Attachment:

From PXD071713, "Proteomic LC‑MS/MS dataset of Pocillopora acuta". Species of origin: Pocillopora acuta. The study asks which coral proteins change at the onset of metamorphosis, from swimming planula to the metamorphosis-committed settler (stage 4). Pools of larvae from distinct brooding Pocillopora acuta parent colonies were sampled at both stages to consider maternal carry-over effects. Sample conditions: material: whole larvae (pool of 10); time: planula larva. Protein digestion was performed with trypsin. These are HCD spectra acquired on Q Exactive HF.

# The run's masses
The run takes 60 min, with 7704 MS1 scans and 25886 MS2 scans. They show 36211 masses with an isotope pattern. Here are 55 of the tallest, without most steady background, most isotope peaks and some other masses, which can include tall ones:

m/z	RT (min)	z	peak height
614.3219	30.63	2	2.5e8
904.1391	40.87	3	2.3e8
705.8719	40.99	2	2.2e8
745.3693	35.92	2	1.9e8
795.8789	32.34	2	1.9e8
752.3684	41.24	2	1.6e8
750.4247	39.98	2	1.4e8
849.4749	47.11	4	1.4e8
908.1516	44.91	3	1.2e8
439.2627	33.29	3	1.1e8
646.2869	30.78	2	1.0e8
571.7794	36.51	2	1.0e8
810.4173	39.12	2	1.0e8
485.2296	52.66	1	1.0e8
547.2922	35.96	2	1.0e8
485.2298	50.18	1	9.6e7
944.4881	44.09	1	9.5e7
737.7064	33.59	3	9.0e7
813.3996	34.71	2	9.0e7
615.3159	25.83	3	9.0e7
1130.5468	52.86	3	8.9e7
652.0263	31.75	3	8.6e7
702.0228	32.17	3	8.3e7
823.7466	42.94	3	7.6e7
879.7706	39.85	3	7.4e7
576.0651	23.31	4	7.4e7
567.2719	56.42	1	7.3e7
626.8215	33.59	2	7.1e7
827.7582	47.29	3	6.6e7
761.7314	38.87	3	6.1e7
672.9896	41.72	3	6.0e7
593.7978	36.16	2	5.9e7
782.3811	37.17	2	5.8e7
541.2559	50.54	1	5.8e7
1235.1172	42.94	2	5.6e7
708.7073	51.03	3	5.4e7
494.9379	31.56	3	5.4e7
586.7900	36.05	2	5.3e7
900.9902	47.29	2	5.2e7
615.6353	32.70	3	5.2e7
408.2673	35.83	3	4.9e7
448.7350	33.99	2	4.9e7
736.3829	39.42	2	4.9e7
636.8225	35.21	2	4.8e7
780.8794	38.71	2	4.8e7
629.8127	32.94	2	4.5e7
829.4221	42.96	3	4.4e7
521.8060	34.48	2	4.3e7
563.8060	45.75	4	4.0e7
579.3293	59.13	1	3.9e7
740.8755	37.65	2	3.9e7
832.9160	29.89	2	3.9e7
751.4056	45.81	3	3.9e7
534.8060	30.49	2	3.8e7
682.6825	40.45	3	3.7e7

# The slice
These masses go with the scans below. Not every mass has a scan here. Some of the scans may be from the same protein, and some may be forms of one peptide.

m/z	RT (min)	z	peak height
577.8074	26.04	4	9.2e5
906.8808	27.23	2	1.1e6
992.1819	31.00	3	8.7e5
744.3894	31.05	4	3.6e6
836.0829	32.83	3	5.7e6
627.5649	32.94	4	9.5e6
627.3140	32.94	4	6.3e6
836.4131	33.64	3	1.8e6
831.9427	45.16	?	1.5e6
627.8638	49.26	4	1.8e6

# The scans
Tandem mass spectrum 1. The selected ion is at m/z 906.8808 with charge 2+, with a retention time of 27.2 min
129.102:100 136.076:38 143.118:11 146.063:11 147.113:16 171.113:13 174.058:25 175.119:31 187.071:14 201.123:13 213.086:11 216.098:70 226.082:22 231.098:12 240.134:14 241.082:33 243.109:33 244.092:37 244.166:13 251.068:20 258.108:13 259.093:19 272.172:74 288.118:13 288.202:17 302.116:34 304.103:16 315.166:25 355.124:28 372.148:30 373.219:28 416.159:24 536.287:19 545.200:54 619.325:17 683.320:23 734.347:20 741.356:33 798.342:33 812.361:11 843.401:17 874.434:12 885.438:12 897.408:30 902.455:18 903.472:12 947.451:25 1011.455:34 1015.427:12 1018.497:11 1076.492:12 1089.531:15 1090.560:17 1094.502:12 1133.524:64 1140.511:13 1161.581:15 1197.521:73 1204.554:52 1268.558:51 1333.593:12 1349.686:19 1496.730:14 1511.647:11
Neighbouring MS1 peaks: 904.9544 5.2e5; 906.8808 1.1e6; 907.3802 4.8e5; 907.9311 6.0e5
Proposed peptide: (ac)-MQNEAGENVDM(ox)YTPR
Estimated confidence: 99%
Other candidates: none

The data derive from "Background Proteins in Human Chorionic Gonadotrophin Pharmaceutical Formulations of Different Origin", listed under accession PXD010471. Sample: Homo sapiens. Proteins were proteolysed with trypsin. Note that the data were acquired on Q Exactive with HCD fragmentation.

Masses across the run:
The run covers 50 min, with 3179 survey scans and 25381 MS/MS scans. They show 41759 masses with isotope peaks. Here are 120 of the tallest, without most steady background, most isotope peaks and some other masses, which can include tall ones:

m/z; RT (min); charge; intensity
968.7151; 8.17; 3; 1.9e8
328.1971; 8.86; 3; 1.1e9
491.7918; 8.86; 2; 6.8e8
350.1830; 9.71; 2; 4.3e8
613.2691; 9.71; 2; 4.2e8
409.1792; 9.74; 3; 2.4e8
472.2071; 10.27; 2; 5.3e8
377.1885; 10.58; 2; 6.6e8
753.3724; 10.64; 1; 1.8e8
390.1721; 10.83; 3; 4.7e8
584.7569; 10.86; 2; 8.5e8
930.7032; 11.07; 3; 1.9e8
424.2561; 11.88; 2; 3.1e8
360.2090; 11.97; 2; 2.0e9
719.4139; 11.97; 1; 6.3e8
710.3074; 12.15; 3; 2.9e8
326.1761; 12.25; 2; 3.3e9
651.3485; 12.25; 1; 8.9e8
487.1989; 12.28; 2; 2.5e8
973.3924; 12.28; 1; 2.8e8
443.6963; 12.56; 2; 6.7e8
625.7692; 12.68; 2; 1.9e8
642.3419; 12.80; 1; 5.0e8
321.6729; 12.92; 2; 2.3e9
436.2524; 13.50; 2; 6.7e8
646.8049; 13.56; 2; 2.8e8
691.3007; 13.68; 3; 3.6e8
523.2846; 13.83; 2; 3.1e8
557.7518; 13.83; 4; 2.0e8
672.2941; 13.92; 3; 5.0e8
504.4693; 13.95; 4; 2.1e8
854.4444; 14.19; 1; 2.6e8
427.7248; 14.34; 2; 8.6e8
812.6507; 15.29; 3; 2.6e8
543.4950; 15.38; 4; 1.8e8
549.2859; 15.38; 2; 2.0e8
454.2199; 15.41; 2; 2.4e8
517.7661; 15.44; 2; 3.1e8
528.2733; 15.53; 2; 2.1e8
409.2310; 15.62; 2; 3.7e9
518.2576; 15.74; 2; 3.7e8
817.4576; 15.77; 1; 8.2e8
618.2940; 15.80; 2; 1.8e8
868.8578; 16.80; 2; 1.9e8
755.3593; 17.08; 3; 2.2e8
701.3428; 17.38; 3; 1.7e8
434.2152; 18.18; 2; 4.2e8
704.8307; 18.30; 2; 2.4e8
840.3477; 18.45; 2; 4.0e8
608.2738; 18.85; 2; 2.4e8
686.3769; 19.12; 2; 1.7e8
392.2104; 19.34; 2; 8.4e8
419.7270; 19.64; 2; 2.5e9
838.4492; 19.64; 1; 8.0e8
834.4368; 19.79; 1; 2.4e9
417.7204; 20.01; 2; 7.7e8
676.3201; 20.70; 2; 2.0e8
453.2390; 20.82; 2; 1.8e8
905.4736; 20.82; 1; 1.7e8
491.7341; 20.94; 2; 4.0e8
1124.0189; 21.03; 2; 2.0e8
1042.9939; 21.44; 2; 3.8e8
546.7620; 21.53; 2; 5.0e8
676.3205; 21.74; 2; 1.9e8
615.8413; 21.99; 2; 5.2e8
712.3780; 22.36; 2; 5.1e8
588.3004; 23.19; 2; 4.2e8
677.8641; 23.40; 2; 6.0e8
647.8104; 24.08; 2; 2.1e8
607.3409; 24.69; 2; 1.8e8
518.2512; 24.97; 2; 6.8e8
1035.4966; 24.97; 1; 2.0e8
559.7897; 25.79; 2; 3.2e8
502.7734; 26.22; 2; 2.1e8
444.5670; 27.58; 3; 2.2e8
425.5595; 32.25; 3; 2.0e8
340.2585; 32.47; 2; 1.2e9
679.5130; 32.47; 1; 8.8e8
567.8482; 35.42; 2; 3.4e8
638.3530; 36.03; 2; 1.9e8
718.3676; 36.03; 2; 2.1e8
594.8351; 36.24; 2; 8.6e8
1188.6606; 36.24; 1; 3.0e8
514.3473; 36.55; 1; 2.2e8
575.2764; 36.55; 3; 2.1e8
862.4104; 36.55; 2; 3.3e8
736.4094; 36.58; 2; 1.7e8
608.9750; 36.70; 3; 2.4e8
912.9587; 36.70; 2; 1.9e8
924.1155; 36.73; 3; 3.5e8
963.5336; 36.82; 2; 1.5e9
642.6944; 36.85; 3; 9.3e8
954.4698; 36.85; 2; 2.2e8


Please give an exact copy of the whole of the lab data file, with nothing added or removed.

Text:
From PXD071713, "Proteomic LC‑MS/MS dataset of Pocillopora acuta". Species of origin: Pocillopora acuta. The study asks which coral proteins change at the onset of metamorphosis, from swimming planula to the metamorphosis-committed settler (stage 4). Pools of larvae from distinct brooding Pocillopora acuta parent colonies were sampled at both stages to consider maternal carry-over effects. Sample conditions: material: whole larvae (pool of 10); time: planula larva. Protein digestion was performed with trypsin. These are HCD spectra acquired on Q Exactive HF.

# The run's masses
The run takes 60 min, with 7704 MS1 scans and 25886 MS2 scans. They show 36211 masses with an isotope pattern. Here are 55 of the tallest, without most steady background, most isotope peaks and some other masses, which can include tall ones:

m/z	RT (min)	z	peak height
614.3219	30.63	2	2.5e8
904.1391	40.87	3	2.3e8
705.8719	40.99	2	2.2e8
745.3693	35.92	2	1.9e8
795.8789	32.34	2	1.9e8
752.3684	41.24	2	1.6e8
750.4247	39.98	2	1.4e8
849.4749	47.11	4	1.4e8
908.1516	44.91	3	1.2e8
439.2627	33.29	3	1.1e8
646.2869	30.78	2	1.0e8
571.7794	36.51	2	1.0e8
810.4173	39.12	2	1.0e8
485.2296	52.66	1	1.0e8
547.2922	35.96	2	1.0e8
485.2298	50.18	1	9.6e7
944.4881	44.09	1	9.5e7
737.7064	33.59	3	9.0e7
813.3996	34.71	2	9.0e7
615.3159	25.83	3	9.0e7
1130.5468	52.86	3	8.9e7
652.0263	31.75	3	8.6e7
702.0228	32.17	3	8.3e7
823.7466	42.94	3	7.6e7
879.7706	39.85	3	7.4e7
576.0651	23.31	4	7.4e7
567.2719	56.42	1	7.3e7
626.8215	33.59	2	7.1e7
827.7582	47.29	3	6.6e7
761.7314	38.87	3	6.1e7
672.9896	41.72	3	6.0e7
593.7978	36.16	2	5.9e7
782.3811	37.17	2	5.8e7
541.2559	50.54	1	5.8e7
1235.1172	42.94	2	5.6e7
708.7073	51.03	3	5.4e7
494.9379	31.56	3	5.4e7
586.7900	36.05	2	5.3e7
900.9902	47.29	2	5.2e7
615.6353	32.70	3	5.2e7
408.2673	35.83	3	4.9e7
448.7350	33.99	2	4.9e7
736.3829	39.42	2	4.9e7
636.8225	35.21	2	4.8e7
780.8794	38.71	2	4.8e7
629.8127	32.94	2	4.5e7
829.4221	42.96	3	4.4e7
521.8060	34.48	2	4.3e7
563.8060	45.75	4	4.0e7
579.3293	59.13	1	3.9e7
740.8755	37.65	2	3.9e7
832.9160	29.89	2	3.9e7
751.4056	45.81	3	3.9e7
534.8060	30.49	2	3.8e7
682.6825	40.45	3	3.7e7

# The slice
These masses go with the scans below. Not every mass has a scan here. Some of the scans may be from the same protein, and some may be forms of one peptide.

m/z	RT (min)	z	peak height
577.8074	26.04	4	9.2e5
906.8808	27.23	2	1.1e6
992.1819	31.00	3	8.7e5
744.3894	31.05	4	3.6e6
836.0829	32.83	3	5.7e6
627.5649	32.94	4	9.5e6
627.3140	32.94	4	6.3e6
836.4131	33.64	3	1.8e6
831.9427	45.16	?	1.5e6
627.8638	49.26	4	1.8e6

# The scans
Tandem mass spectrum 1. The selected ion is at m/z 906.8808 with charge 2+, with a retention time of 27.2 min
129.102:100 136.076:38 143.118:11 146.063:11 147.113:16 171.113:13 174.058:25 175.119:31 187.071:14 201.123:13 213.086:11 216.098:70 226.082:22 231.098:12 240.134:14 241.082:33 243.109:33 244.092:37 244.166:13 251.068:20 258.108:13 259.093:19 272.172:74 288.118:13 288.202:17 302.116:34 304.103:16 315.166:25 355.124:28 372.148:30 373.219:28 416.159:24 536.287:19 545.200:54 619.325:17 683.320:23 734.347:20 741.356:33 798.342:33 812.361:11 843.401:17 874.434:12 885.438:12 897.408:30 902.455:18 903.472:12 947.451:25 1011.455:34 1015.427:12 1018.497:11 1076.492:12 1089.531:15 1090.560:17 1094.502:12 1133.524:64 1140.511:13 1161.581:15 1197.521:73 1204.554:52 1268.558:51 1333.593:12 1349.686:19 1496.730:14 1511.647:11
Neighbouring MS1 peaks: 904.9544 5.2e5; 906.8808 1.1e6; 907.3802 4.8e5; 907.9311 6.0e5
Proposed peptide: (ac)-MQNEAGENVDM(ox)YTPR
Estimated confidence: 99%
Other candidates: none

The data derive from "Background Proteins in Human Chorionic Gonadotrophin Pharmaceutical Formulations of Different Origin", listed under accession PXD010471. Sample: Homo sapiens. Proteins were proteolysed with trypsin. Note that the data were acquired on Q Exactive with HCD fragmentation.

Masses across the run:
The run covers 50 min, with 3179 survey scans and 25381 MS/MS scans. They show 41759 masses with isotope peaks. Here are 120 of the tallest, without most steady background, most isotope peaks and some other masses, which can include tall ones:

m/z; RT (min); charge; intensity
968.7151; 8.17; 3; 1.9e8
328.1971; 8.86; 3; 1.1e9
491.7918; 8.86; 2; 6.8e8
350.1830; 9.71; 2; 4.3e8
613.2691; 9.71; 2; 4.2e8
409.1792; 9.74; 3; 2.4e8
472.2071; 10.27; 2; 5.3e8
377.1885; 10.58; 2; 6.6e8
753.3724; 10.64; 1; 1.8e8
390.1721; 10.83; 3; 4.7e8
584.7569; 10.86; 2; 8.5e8
930.7032; 11.07; 3; 1.9e8
424.2561; 11.88; 2; 3.1e8
360.2090; 11.97; 2; 2.0e9
719.4139; 11.97; 1; 6.3e8
710.3074; 12.15; 3; 2.9e8
326.1761; 12.25; 2; 3.3e9
651.3485; 12.25; 1; 8.9e8
487.1989; 12.28; 2; 2.5e8
973.3924; 12.28; 1; 2.8e8
443.6963; 12.56; 2; 6.7e8
625.7692; 12.68; 2; 1.9e8
642.3419; 12.80; 1; 5.0e8
321.6729; 12.92; 2; 2.3e9
436.2524; 13.50; 2; 6.7e8
646.8049; 13.56; 2; 2.8e8
691.3007; 13.68; 3; 3.6e8
523.2846; 13.83; 2; 3.1e8
557.7518; 13.83; 4; 2.0e8
672.2941; 13.92; 3; 5.0e8
504.4693; 13.95; 4; 2.1e8
854.4444; 14.19; 1; 2.6e8
427.7248; 14.34; 2; 8.6e8
812.6507; 15.29; 3; 2.6e8
543.4950; 15.38; 4; 1.8e8
549.2859; 15.38; 2; 2.0e8
454.2199; 15.41; 2; 2.4e8
517.7661; 15.44; 2; 3.1e8
528.2733; 15.53; 2; 2.1e8
409.2310; 15.62; 2; 3.7e9
518.2576; 15.74; 2; 3.7e8
817.4576; 15.77; 1; 8.2e8
618.2940; 15.80; 2; 1.8e8
868.8578; 16.80; 2; 1.9e8
755.3593; 17.08; 3; 2.2e8
701.3428; 17.38; 3; 1.7e8
434.2152; 18.18; 2; 4.2e8
704.8307; 18.30; 2; 2.4e8
840.3477; 18.45; 2; 4.0e8
608.2738; 18.85; 2; 2.4e8
686.3769; 19.12; 2; 1.7e8
392.2104; 19.34; 2; 8.4e8
419.7270; 19.64; 2; 2.5e9
838.4492; 19.64; 1; 8.0e8
834.4368; 19.79; 1; 2.4e9
417.7204; 20.01; 2; 7.7e8
676.3201; 20.70; 2; 2.0e8
453.2390; 20.82; 2; 1.8e8
905.4736; 20.82; 1; 1.7e8
491.7341; 20.94; 2; 4.0e8
1124.0189; 21.03; 2; 2.0e8
1042.9939; 21.44; 2; 3.8e8
546.7620; 21.53; 2; 5.0e8
676.3205; 21.74; 2; 1.9e8
615.8413; 21.99; 2; 5.2e8
712.3780; 22.36; 2; 5.1e8
588.3004; 23.19; 2; 4.2e8
677.8641; 23.40; 2; 6.0e8
647.8104; 24.08; 2; 2.1e8
607.3409; 24.69; 2; 1.8e8
518.2512; 24.97; 2; 6.8e8
1035.4966; 24.97; 1; 2.0e8
559.7897; 25.79; 2; 3.2e8
502.7734; 26.22; 2; 2.1e8
444.5670; 27.58; 3; 2.2e8
425.5595; 32.25; 3; 2.0e8
340.2585; 32.47; 2; 1.2e9
679.5130; 32.47; 1; 8.8e8
567.8482; 35.42; 2; 3.4e8
638.3530; 36.03; 2; 1.9e8
718.3676; 36.03; 2; 2.1e8
594.8351; 36.24; 2; 8.6e8
1188.6606; 36.24; 1; 3.0e8
514.3473; 36.55; 1; 2.2e8
575.2764; 36.55; 3; 2.1e8
862.4104; 36.55; 2; 3.3e8
736.4094; 36.58; 2; 1.7e8
608.9750; 36.70; 3; 2.4e8
912.9587; 36.70; 2; 1.9e8
924.1155; 36.73; 3; 3.5e8
963.5336; 36.82; 2; 1.5e9
642.6944; 36.85; 3; 9.3e8
954.4698; 36.85; 2; 2.2e8